In a return to global climate change coverage not seen since Al Gore's Nobel Peace Prize, both the New York Times and the Washington Post carried front-page stories on January 17 that showed a full-color NOAA graph of global land and ocean temperatures from 1880 until the end of 2014.
The Times added a startlingly deep red and pink NASA map of the earth that revealed variations of up to 7.2° F above the 1951-1980 average. Only a few parts of the map, such as eastern North America, were blue, showing temperatures below average. What is significant about these visuals from the two leading U.S. agencies tracking climate change is that they make clear for even the most stubborn climate change deniers that there is no widely touted climate change "pause." The visually compelling trend in global temperature over the past 134 years is strongly upward. And it escalates sharply from the 1960s on.
What is not clear from the charts is the tragedy of successful delay and denial, despite official warnings, pursued by corporate polluters and their conservative political allies. Had Americans listened to scientists and environmentalists two generations ago, the bright red maps of today might have been significantly bluer. Even a slight change in American politics and presidents could have led to early, effective, and less expensive efforts to stave off climate change.
By the Kennedy Administration in 1963, a host of respected scientific and political figures, including Rachel Carson and her friend and colleague, the pioneering oceanographer Roger Revelle, were aware of and concerned about the recently documented rise in global CO2 concentrations. Revelle and Carson had worked together monitoring the biological effects of the first U.S. atomic bomb tests in 1946 at Bikini Atoll. Carson opposed them and maintained steady opposition to nuclear weapons and waste until she died. In fact, Carson saw a number of mankind's assaults on the planet and on human health as linked -- pesticides and other toxic chemicals, radiation from nuclear fallout, factory farming of animals, and more.
Rachel Carson did not write openly about global warming. But she was aware of the most influential early warnings about climate change. Carson's friend Roger Revelle, who taught Al Gore at Harvard in 1966, had already written in 1957 about the dangers of rising CO2 and the need to carefully study it. He was then able to get government funds to build a facility on the Mauna Loa volcano in Hawaii to measure CO2. He chose a talented young scientist named Charles Keeling to build and run it. Keeling's meticulous measurements and record keeping indeed soon showed rising CO2 levels. But Federal budget cuts were putting the entire project at risk.Thus, in 1963, the Conservation Foundation issued a report, Implications of Rising Carbon Dioxide Content in the Atmosphere that called for continued funding and warned boldly of the dangers of global climate change. Drawn up by Revelle and other experts, this report was widely known in scientific and government circles. Though painful in retrospect, it is worth quoting from.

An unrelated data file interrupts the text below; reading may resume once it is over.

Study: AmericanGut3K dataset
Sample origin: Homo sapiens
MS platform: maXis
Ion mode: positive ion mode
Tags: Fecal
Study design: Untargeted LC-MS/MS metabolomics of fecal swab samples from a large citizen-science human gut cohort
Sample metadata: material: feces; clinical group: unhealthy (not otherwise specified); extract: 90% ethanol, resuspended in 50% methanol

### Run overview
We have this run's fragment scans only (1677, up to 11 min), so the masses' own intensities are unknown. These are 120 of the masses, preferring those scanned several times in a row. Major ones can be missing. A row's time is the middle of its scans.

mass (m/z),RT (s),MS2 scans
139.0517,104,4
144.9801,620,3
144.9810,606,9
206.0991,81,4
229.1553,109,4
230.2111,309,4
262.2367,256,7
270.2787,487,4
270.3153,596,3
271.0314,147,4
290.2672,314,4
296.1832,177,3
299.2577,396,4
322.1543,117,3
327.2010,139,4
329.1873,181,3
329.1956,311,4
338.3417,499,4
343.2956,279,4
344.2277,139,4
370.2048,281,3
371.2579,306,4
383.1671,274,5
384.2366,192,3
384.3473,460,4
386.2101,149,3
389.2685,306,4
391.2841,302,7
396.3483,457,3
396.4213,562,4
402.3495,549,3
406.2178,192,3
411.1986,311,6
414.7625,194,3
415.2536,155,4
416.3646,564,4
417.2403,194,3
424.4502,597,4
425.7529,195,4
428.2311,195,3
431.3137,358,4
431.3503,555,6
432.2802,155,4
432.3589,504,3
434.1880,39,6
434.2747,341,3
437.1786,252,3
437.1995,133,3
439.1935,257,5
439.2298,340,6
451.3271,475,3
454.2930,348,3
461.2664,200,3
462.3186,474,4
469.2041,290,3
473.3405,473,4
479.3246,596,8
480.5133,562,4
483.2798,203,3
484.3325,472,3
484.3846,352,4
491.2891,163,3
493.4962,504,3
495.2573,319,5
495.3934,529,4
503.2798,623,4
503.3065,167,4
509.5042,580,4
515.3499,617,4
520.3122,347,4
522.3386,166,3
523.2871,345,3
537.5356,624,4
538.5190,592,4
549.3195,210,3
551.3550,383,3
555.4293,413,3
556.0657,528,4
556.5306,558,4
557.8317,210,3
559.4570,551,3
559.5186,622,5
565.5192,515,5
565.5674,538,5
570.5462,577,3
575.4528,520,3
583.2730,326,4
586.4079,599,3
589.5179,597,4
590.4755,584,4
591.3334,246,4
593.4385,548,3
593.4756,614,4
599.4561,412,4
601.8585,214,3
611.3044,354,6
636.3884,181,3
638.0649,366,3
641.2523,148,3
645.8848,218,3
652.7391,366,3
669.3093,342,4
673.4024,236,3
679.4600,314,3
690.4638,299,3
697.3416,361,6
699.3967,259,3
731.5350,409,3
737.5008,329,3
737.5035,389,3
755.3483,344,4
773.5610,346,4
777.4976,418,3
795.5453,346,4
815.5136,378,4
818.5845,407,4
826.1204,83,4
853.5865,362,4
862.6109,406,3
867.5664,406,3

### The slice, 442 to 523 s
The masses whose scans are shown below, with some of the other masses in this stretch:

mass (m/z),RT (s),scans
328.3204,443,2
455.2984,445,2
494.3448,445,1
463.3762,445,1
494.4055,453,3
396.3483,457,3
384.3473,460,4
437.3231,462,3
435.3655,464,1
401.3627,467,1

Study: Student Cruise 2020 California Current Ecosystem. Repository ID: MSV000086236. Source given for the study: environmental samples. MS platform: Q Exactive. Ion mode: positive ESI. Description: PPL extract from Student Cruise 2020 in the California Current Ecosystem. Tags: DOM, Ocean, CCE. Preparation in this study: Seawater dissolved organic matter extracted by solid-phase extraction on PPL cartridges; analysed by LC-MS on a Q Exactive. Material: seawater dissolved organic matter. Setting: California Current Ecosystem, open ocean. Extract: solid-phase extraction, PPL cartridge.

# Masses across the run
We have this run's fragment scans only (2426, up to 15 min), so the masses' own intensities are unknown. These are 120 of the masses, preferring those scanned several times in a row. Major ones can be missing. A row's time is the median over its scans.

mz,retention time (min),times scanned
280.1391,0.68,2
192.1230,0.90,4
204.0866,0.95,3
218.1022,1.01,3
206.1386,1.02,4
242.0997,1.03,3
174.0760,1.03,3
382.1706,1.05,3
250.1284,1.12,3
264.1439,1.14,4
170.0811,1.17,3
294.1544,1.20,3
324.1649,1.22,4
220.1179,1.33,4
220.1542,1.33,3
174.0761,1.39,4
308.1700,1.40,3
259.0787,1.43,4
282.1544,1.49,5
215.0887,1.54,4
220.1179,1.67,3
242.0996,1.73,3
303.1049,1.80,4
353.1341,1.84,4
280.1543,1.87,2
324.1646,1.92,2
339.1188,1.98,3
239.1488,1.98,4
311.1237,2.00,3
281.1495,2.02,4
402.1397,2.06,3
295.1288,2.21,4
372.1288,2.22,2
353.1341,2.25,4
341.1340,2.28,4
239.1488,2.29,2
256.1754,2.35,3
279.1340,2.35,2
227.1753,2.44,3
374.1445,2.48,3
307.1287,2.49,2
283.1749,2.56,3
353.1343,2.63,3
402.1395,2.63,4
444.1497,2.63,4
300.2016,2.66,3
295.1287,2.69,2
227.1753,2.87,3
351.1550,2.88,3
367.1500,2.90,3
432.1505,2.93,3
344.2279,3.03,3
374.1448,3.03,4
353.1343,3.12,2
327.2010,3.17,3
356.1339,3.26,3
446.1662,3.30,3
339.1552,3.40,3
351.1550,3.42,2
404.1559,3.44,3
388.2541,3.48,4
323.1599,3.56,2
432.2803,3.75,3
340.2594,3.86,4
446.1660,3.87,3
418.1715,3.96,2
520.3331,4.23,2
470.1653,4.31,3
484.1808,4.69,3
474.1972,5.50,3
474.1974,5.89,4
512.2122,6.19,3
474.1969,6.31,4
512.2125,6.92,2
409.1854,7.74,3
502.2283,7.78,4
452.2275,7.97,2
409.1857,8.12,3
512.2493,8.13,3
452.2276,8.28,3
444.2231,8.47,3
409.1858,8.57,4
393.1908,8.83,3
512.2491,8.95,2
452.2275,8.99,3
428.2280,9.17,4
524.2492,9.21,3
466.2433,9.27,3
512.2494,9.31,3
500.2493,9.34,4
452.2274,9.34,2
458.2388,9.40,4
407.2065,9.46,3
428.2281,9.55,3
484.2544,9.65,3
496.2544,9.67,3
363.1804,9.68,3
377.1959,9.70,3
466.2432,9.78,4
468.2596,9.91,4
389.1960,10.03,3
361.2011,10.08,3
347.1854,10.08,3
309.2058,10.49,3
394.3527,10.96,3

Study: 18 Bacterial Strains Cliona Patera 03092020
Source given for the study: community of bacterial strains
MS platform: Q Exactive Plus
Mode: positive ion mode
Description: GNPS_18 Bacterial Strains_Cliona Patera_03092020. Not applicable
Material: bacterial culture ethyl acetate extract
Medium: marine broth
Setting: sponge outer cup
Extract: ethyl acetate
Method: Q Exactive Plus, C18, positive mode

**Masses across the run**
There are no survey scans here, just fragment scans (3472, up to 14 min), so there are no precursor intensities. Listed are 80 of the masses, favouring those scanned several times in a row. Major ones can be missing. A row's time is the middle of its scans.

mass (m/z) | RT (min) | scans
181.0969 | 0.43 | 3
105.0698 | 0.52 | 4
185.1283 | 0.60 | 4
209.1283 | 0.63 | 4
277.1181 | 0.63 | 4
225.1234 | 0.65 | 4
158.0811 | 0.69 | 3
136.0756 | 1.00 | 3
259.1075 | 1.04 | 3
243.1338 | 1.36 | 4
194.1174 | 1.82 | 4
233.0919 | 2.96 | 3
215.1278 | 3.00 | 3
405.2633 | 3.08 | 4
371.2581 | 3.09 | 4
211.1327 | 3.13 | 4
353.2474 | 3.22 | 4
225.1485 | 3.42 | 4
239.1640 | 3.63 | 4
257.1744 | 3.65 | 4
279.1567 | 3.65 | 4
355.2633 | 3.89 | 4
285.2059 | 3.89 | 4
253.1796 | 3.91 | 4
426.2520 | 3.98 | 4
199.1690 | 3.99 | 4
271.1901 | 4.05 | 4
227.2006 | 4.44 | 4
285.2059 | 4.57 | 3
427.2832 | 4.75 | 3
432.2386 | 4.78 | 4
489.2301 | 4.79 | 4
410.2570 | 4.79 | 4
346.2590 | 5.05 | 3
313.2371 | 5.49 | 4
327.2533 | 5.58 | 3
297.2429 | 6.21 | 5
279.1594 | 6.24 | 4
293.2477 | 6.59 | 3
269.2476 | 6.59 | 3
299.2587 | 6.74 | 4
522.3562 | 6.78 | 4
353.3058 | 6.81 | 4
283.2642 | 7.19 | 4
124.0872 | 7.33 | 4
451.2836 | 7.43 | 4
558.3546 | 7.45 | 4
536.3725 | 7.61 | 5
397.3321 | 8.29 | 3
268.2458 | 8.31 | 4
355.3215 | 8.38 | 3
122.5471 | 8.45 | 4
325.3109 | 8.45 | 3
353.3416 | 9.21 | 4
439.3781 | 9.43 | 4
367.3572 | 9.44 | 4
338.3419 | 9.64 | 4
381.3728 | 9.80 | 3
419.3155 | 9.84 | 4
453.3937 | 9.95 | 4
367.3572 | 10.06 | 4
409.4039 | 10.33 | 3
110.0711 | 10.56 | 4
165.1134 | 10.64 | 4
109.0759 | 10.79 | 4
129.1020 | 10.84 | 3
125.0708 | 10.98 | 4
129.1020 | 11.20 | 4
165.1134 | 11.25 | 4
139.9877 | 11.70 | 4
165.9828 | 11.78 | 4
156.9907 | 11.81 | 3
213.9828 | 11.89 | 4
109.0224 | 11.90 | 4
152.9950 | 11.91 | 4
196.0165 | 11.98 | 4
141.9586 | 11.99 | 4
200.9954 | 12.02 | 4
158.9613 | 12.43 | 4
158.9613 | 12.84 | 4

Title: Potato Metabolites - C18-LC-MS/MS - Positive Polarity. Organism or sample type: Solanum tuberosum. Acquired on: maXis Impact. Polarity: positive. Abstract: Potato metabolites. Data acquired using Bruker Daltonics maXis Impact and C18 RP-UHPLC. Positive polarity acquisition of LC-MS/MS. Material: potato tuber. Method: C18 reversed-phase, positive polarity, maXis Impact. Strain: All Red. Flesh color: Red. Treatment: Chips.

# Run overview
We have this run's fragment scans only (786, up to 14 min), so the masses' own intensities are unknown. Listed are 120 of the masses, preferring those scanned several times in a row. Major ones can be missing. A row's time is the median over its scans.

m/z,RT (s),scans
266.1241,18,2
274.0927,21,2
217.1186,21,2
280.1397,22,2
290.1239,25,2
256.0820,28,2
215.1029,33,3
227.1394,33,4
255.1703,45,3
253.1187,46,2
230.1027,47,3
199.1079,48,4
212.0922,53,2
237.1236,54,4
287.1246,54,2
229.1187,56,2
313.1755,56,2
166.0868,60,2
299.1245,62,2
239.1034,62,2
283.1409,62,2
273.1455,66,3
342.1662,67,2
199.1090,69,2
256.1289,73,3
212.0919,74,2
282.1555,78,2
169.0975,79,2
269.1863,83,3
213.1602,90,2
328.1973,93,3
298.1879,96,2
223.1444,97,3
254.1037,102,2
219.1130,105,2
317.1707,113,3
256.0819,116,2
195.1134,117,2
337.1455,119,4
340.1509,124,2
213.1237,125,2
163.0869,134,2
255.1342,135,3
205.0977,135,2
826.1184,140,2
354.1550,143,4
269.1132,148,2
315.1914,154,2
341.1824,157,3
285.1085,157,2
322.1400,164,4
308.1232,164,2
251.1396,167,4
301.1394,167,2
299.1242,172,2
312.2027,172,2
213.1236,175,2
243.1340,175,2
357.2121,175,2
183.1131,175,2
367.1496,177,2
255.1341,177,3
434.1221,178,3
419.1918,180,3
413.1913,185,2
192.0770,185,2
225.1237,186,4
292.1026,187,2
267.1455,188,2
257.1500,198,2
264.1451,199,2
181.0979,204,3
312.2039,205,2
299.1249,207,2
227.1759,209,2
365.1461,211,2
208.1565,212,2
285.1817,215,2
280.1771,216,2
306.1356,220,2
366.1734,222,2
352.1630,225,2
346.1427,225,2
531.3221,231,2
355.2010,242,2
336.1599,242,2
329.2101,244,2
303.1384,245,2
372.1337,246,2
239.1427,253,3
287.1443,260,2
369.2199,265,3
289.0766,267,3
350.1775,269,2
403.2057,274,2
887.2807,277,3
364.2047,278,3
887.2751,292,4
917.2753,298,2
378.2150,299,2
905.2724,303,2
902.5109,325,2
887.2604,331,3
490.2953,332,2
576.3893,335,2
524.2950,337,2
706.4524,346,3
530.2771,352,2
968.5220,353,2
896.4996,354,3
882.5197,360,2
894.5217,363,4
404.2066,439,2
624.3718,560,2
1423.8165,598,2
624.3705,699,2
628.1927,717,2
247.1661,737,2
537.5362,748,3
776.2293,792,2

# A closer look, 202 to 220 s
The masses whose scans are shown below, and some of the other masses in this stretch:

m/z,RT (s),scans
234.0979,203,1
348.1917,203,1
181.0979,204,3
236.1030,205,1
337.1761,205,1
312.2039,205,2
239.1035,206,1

It is known that the carbon dioxide situation, as it has been observed within the last century, is one which might have considerable biological, geographical and economic consequences within the not too distant future... It is estimated that a doubling of the carbon dioxide content of the atmosphere would produce an average atmospheric temperature rise of 3.8 degrees (Celsius)... enough to bring about and immense flooding of the lower portions of the world's land surface, resulting from increased melting of glaciers.
This prophetic scientific report saved funding for CO2 monitoring and led in 1965, even after the deaths of John F. Kennedy and Rachel Carson, to the first White House official report, Restoring the Quality of Our Environment, that recognized and warned about the dangers of global warming. The Carter Administration, too, gave official attention to global climate change as temperatures and CO2 concentrations continued to rise. Congressman Al Gore held hearings in 1981 and again, as a Senator, with Tim Wirth in 1988, following record heat and media attention that led to the endangered planet's place on the cover of Time magazine. In 1983, The National Research Council again warned in Changing Climate: Report of the Carbon Dioxide Assessment Committee. But the Reagan Administration chose to ignore all this. It was not until Bill Clinton reached the White House in 1993, with Al Gore at his side, that climate change again got serious attention. But deniers and delayers have prevented action ever since. Now, only toward the end of the Obama Administration, prodded by environmental activists and scientists, is the pendulum of concern about massive CO2 emissions and rising global temperatures swinging again. Despite a reactionary and anti-science Congress and continuing disinformation from wealthy fossil fuels interests, global and national action to prevent the very worst of climate change may yet be possible.
The bright red maps from NOAA and NASA on the front pages of major media are unmistakable stop signs for the fossil fuel age. But since the days of Roger Revelle, Rachel Carson, and John F. Kennedy, atmospheric CO2 has gone from 308 parts per million to over 400. Global temperatures have risen about 1.2° F. We have now had official studies and warnings from our own government for fifty years. It is tragic, unless there is even broader public outcry and political participation, that despite impressive scientific reports and warnings, Americans may yet look back and say "we should have known. The evidence, the truth, the warnings were all there. How could they have gone unheeded?"